Calgary director talks zombie with The Reflector
by Vanessa Gillard
When George Romero wrote “Night of the Living Dead” he called his zombies ghouls. Little did he know those ghouls would go on to inspire a completely new type of monster movie spanning decades in terms of popularity and inciting terror in the masses.
One Calgary filmmaker decided to carry on that proud tradition and make his own zombie flick.
KJ Kleefeld was born in Calgary, then moved to Los Angeles to study film and stayed for 16 years. He’s made six short films and “The Dead Mile” is his first feature-length film. The film was shot at locations all over Calgary, including some scenes at Mount Royal University.
Kleefeld took some time to speak to The Reflector about working on his latest project.
‘Flec: “Zombie culture” has absolutely exploded over the past decade. What do you think attracts people to this archetype monster?
KJ: I think what attracts people to zombies is that they’re able to see themselves. It’s a human being in its most primal form. Eat meat. Rip living flesh from the prey’s warm body. That’s frightening and intriguing. Plus I think we’re preparing ourselves for human overpopulation when there’s nothing to ea
t but each other. We all know it’s coming.
‘Flec: Is there something that makes the zombie different than all the other types of villains? And does that affect the way an audience reacts to them?
KJ: Yeah, being a human being and having to face another human while they eat you is scary. As humans we eat other creatures every day, but thinking about it is freaky. I think being eaten alive is absolutely terrifying, but since both sides of the fence are human, which choice does the audience choose? We can be either one. Some love zombies and some people are terrified of them.
‘Flec: Which type of zombie are The Dead Mile’s zombies and why?
KJ: The Dead Mile zombies are a combination of different living dead. I consider Invasion of the Body Snatchers a zombie film and I’m on the fence as to whether Jason from Friday the 13th was a zombie or not. I’ve kinda pulled a little from all the influences I’ve had from watching zombie-monster movies and created a new kind of zombie, one that’s true to the zombie mythology, but adds new characteristics.
‘Flec: Did you find people were excited to get involved, in particular to be zombies? Why?
KJ: Yeah, the support of people that were involved was amazing. People want to be involved in something creative and fun. This project invited them to do just that. There were a few people that came out almost all of the nights that we were shooting to be a zombie. One guy drove down from Edmonton and back three days in a row when we were out in Cochrane. Dan Doherty, from Reboot Inc., was made into four different Zombies. That’s awesome!
’Flec: What’s more important in creating a terrifying zombie? Makeup and costume or acting?
KJ: Both. The acting definitely has to be there. The actor has to let themselves go and dive into the character. They need to be committed to the type of undead they’re playing, but the makeup sells the look to the audience. We’re a visual culture. We need to see something in order to believe it.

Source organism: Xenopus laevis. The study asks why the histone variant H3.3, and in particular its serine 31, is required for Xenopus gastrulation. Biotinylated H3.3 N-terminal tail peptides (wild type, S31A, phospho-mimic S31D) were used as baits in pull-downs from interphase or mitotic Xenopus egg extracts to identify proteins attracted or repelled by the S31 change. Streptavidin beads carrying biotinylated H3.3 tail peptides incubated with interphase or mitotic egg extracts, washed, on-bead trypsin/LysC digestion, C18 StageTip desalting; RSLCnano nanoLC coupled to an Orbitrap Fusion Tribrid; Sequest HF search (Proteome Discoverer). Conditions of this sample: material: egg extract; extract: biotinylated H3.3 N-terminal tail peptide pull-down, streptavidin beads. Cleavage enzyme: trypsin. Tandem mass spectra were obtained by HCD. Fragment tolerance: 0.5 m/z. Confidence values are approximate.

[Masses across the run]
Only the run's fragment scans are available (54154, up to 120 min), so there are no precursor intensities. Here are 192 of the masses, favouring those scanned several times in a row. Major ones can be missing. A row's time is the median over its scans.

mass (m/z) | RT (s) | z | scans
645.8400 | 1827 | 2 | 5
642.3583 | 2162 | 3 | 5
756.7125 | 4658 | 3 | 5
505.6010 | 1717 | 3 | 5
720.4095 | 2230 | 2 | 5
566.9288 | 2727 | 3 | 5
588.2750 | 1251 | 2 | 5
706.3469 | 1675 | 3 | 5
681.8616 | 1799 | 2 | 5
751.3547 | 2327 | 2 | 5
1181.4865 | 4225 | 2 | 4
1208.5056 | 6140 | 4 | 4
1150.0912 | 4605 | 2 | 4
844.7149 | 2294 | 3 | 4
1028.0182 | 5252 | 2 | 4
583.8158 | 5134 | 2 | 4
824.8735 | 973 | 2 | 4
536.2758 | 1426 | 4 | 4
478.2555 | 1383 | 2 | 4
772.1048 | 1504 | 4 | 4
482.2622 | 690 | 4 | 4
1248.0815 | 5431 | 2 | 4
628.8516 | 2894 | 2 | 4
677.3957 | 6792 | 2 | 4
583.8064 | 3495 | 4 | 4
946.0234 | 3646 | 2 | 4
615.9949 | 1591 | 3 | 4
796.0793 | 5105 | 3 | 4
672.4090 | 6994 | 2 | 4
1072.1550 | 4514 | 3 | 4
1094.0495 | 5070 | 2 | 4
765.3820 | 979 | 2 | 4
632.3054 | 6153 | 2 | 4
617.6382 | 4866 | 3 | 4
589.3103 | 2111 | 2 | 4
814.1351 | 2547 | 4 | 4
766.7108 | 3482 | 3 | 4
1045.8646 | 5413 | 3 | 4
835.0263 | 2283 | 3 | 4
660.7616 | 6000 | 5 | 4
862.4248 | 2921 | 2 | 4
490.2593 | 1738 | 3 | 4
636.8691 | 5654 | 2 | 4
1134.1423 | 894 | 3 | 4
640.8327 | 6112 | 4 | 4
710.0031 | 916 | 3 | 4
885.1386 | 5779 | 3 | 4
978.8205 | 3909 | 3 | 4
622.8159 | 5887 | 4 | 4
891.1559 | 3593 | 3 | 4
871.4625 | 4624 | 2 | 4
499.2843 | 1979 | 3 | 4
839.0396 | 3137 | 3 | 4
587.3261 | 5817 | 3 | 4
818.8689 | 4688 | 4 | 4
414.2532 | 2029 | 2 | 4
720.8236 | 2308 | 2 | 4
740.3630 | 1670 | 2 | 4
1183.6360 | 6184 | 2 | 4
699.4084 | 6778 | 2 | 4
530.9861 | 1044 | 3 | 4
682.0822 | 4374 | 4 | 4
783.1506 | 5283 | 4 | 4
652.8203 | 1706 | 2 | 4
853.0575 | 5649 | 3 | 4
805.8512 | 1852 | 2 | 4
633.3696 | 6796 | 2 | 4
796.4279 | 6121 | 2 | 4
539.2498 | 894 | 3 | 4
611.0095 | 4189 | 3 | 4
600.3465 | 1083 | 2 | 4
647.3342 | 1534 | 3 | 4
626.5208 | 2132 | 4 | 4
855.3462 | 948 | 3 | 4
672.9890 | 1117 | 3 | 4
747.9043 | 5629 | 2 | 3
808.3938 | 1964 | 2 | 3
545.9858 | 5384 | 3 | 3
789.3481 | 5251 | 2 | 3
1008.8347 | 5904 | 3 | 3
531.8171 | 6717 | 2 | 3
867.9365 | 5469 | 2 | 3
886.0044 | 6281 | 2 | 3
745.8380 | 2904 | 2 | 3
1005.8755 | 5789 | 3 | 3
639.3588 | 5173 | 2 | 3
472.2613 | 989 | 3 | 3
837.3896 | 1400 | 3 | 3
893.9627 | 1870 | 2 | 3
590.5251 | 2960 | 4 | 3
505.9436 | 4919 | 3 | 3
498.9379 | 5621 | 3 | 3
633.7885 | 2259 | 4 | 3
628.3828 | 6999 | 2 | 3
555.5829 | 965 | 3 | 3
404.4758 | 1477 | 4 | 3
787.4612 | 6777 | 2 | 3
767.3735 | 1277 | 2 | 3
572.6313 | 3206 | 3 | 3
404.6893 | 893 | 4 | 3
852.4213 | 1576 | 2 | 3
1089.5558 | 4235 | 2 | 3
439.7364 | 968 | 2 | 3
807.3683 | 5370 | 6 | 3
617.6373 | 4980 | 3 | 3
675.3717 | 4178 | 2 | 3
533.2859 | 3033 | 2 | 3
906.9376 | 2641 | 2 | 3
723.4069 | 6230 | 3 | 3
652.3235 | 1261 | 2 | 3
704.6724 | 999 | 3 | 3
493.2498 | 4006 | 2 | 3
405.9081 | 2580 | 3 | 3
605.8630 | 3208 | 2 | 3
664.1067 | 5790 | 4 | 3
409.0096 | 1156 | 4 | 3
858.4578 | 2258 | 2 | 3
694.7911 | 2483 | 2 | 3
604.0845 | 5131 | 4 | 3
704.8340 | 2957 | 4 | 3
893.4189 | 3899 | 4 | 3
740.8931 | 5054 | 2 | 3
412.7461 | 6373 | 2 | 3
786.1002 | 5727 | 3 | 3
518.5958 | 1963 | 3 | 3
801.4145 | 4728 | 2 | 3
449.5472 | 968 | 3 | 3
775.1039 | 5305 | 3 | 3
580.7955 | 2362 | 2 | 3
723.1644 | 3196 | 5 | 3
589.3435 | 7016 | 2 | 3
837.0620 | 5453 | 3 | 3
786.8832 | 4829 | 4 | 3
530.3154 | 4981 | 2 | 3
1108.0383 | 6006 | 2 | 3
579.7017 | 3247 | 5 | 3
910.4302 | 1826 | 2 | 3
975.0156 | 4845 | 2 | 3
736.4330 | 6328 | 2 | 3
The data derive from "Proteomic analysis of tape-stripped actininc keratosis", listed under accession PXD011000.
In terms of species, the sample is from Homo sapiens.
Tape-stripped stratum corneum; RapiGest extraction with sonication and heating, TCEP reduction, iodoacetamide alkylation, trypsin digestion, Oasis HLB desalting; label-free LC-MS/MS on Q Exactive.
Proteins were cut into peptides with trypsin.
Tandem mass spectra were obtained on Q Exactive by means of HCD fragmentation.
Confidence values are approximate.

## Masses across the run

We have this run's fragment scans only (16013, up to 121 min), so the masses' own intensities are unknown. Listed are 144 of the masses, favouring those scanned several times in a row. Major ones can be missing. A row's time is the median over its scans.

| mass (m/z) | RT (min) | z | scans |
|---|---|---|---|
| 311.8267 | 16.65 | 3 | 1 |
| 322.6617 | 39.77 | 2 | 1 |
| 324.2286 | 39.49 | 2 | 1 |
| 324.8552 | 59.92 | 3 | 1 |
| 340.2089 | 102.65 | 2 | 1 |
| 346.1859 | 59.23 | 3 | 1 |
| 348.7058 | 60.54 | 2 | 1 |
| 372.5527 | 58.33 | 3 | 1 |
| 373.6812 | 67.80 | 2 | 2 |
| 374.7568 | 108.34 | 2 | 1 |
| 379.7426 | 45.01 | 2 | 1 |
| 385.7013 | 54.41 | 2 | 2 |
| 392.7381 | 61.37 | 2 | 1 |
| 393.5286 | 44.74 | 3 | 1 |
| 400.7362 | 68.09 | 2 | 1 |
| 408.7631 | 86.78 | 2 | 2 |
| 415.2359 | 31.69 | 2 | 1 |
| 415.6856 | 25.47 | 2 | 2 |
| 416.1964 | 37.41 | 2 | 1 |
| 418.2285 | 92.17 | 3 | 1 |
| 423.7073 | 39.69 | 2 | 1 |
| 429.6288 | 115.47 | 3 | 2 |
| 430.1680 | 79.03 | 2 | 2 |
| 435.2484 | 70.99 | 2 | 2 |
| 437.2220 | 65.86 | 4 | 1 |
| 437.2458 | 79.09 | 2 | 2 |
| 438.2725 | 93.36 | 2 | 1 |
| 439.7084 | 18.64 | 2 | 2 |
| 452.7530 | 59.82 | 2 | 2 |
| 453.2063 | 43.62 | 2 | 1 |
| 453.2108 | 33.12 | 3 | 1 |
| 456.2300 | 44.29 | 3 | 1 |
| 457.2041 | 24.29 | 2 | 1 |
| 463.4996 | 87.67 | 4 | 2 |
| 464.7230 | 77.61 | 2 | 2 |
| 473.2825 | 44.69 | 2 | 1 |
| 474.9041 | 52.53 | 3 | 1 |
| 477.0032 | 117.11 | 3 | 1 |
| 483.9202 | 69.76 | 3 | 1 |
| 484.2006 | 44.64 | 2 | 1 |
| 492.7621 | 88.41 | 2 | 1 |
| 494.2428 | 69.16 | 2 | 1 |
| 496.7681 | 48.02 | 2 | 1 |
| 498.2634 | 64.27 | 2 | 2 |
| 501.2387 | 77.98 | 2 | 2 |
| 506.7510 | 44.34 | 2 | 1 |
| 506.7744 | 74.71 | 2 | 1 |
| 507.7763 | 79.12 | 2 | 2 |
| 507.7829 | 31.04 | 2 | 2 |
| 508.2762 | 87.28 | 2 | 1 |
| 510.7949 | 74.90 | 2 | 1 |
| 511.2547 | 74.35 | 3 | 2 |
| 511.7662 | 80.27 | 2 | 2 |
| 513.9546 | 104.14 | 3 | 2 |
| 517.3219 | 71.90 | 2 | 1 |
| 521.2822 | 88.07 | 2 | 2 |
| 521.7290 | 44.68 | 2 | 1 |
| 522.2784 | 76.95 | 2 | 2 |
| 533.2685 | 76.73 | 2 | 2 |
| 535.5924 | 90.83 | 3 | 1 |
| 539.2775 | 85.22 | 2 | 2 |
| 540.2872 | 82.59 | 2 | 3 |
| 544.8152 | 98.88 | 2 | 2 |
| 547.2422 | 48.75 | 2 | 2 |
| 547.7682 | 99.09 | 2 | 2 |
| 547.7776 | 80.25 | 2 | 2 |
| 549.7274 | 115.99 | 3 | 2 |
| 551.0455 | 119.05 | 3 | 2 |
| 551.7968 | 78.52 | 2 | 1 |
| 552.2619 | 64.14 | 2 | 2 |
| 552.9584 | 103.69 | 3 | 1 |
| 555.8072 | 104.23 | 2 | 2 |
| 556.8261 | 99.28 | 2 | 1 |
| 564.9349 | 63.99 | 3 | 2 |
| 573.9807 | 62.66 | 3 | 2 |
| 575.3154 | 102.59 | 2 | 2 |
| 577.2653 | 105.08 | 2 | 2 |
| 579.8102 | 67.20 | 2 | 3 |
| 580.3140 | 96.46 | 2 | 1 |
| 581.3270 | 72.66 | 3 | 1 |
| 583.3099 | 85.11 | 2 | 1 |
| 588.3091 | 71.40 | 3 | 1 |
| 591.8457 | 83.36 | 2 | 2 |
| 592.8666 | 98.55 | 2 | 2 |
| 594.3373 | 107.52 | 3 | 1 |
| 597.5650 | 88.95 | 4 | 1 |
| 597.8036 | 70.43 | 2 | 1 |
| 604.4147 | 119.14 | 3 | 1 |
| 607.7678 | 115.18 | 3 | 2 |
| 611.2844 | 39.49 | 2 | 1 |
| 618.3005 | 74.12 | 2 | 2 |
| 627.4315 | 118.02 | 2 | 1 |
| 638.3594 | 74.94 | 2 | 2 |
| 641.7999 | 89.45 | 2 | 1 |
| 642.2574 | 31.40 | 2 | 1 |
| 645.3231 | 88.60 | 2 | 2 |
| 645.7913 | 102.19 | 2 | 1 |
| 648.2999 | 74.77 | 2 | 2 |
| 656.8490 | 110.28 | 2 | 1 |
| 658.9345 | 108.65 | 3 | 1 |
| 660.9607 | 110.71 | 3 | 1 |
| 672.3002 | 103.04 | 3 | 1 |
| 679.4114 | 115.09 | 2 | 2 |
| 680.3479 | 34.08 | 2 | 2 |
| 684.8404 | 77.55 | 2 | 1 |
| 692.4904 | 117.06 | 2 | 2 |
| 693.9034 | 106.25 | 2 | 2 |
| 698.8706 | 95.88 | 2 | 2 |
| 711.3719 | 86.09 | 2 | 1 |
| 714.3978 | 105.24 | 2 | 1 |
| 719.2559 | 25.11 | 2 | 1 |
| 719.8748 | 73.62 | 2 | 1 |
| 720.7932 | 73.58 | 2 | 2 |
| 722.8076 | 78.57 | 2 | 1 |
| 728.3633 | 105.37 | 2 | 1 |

‘Flec: Have you found Calgary to be a supportive place to make an independent film like yours?
KJ: Yes. There are lot of very talented people here. The cast and crew were awesome. I couldn’t have asked for anything better. There’s also a solid support system here. There’s a great organization called CSIF (Calgary Society of Independent Filmmakers) that are willing to work with independent people. Having them involved definitely makes getting a movie made a possibility.
The team at Calgary Economic Development also worked with me along the way to make sure I was able to get the project done. I wouldn’t have been able to make this film anywhere else other than in the community of Calgary.
‘Flec: You wear a lot of hats as writer/producer/director of The Dead Mile. Was this a choice or was it something that became a necessity for your project?
KJ: I always like doing my own projects. That way I am there from beginning to end — I’m also the editor. It allows me to monitor the project on a number of different levels, but I also like to play with others. Meaning, I love hearing other people add their creative ideas to the mixture. Making a movie is a huge creative pot. If I wear the hat for these various positions, I am able to be in charge of allowing others to participate. I’ve been on a lot of sets where the people in charge have huge blow-ups over a creative decision or they
don’t want to hear anyone else’s creative idea. It’s their way or the highway. I don’t like that. If I’m in charge then I’m willing to play with others. So, in order for me to get the project done in a manner that works for me I guess it’s a necessity for me to be in those positions. I like the set to feel like a community.
‘Flec: What does the timeline look like from the beginning of your writing process to the distribution of the final product for this film?
KJ: I’d say it’ll be a two year process. It’s been a year since I started writing the film and once the edit is finished and we go to festivals. I’m sure it’ll be another year.
‘Flec: Given your typical, hypothetical zombie outbreak scenario: What weapon are you using, where are you going and with whom?
KJ: I’m grabbing a hockey stick with a few razor blades taped to the toe of the stick, heading straight to the hockey rink to get my razor sharp skates on my feet and playing a little hockey while knocking down zombies and hopefully having a group of sexy hockey cheerleaders in my corner cheering me on.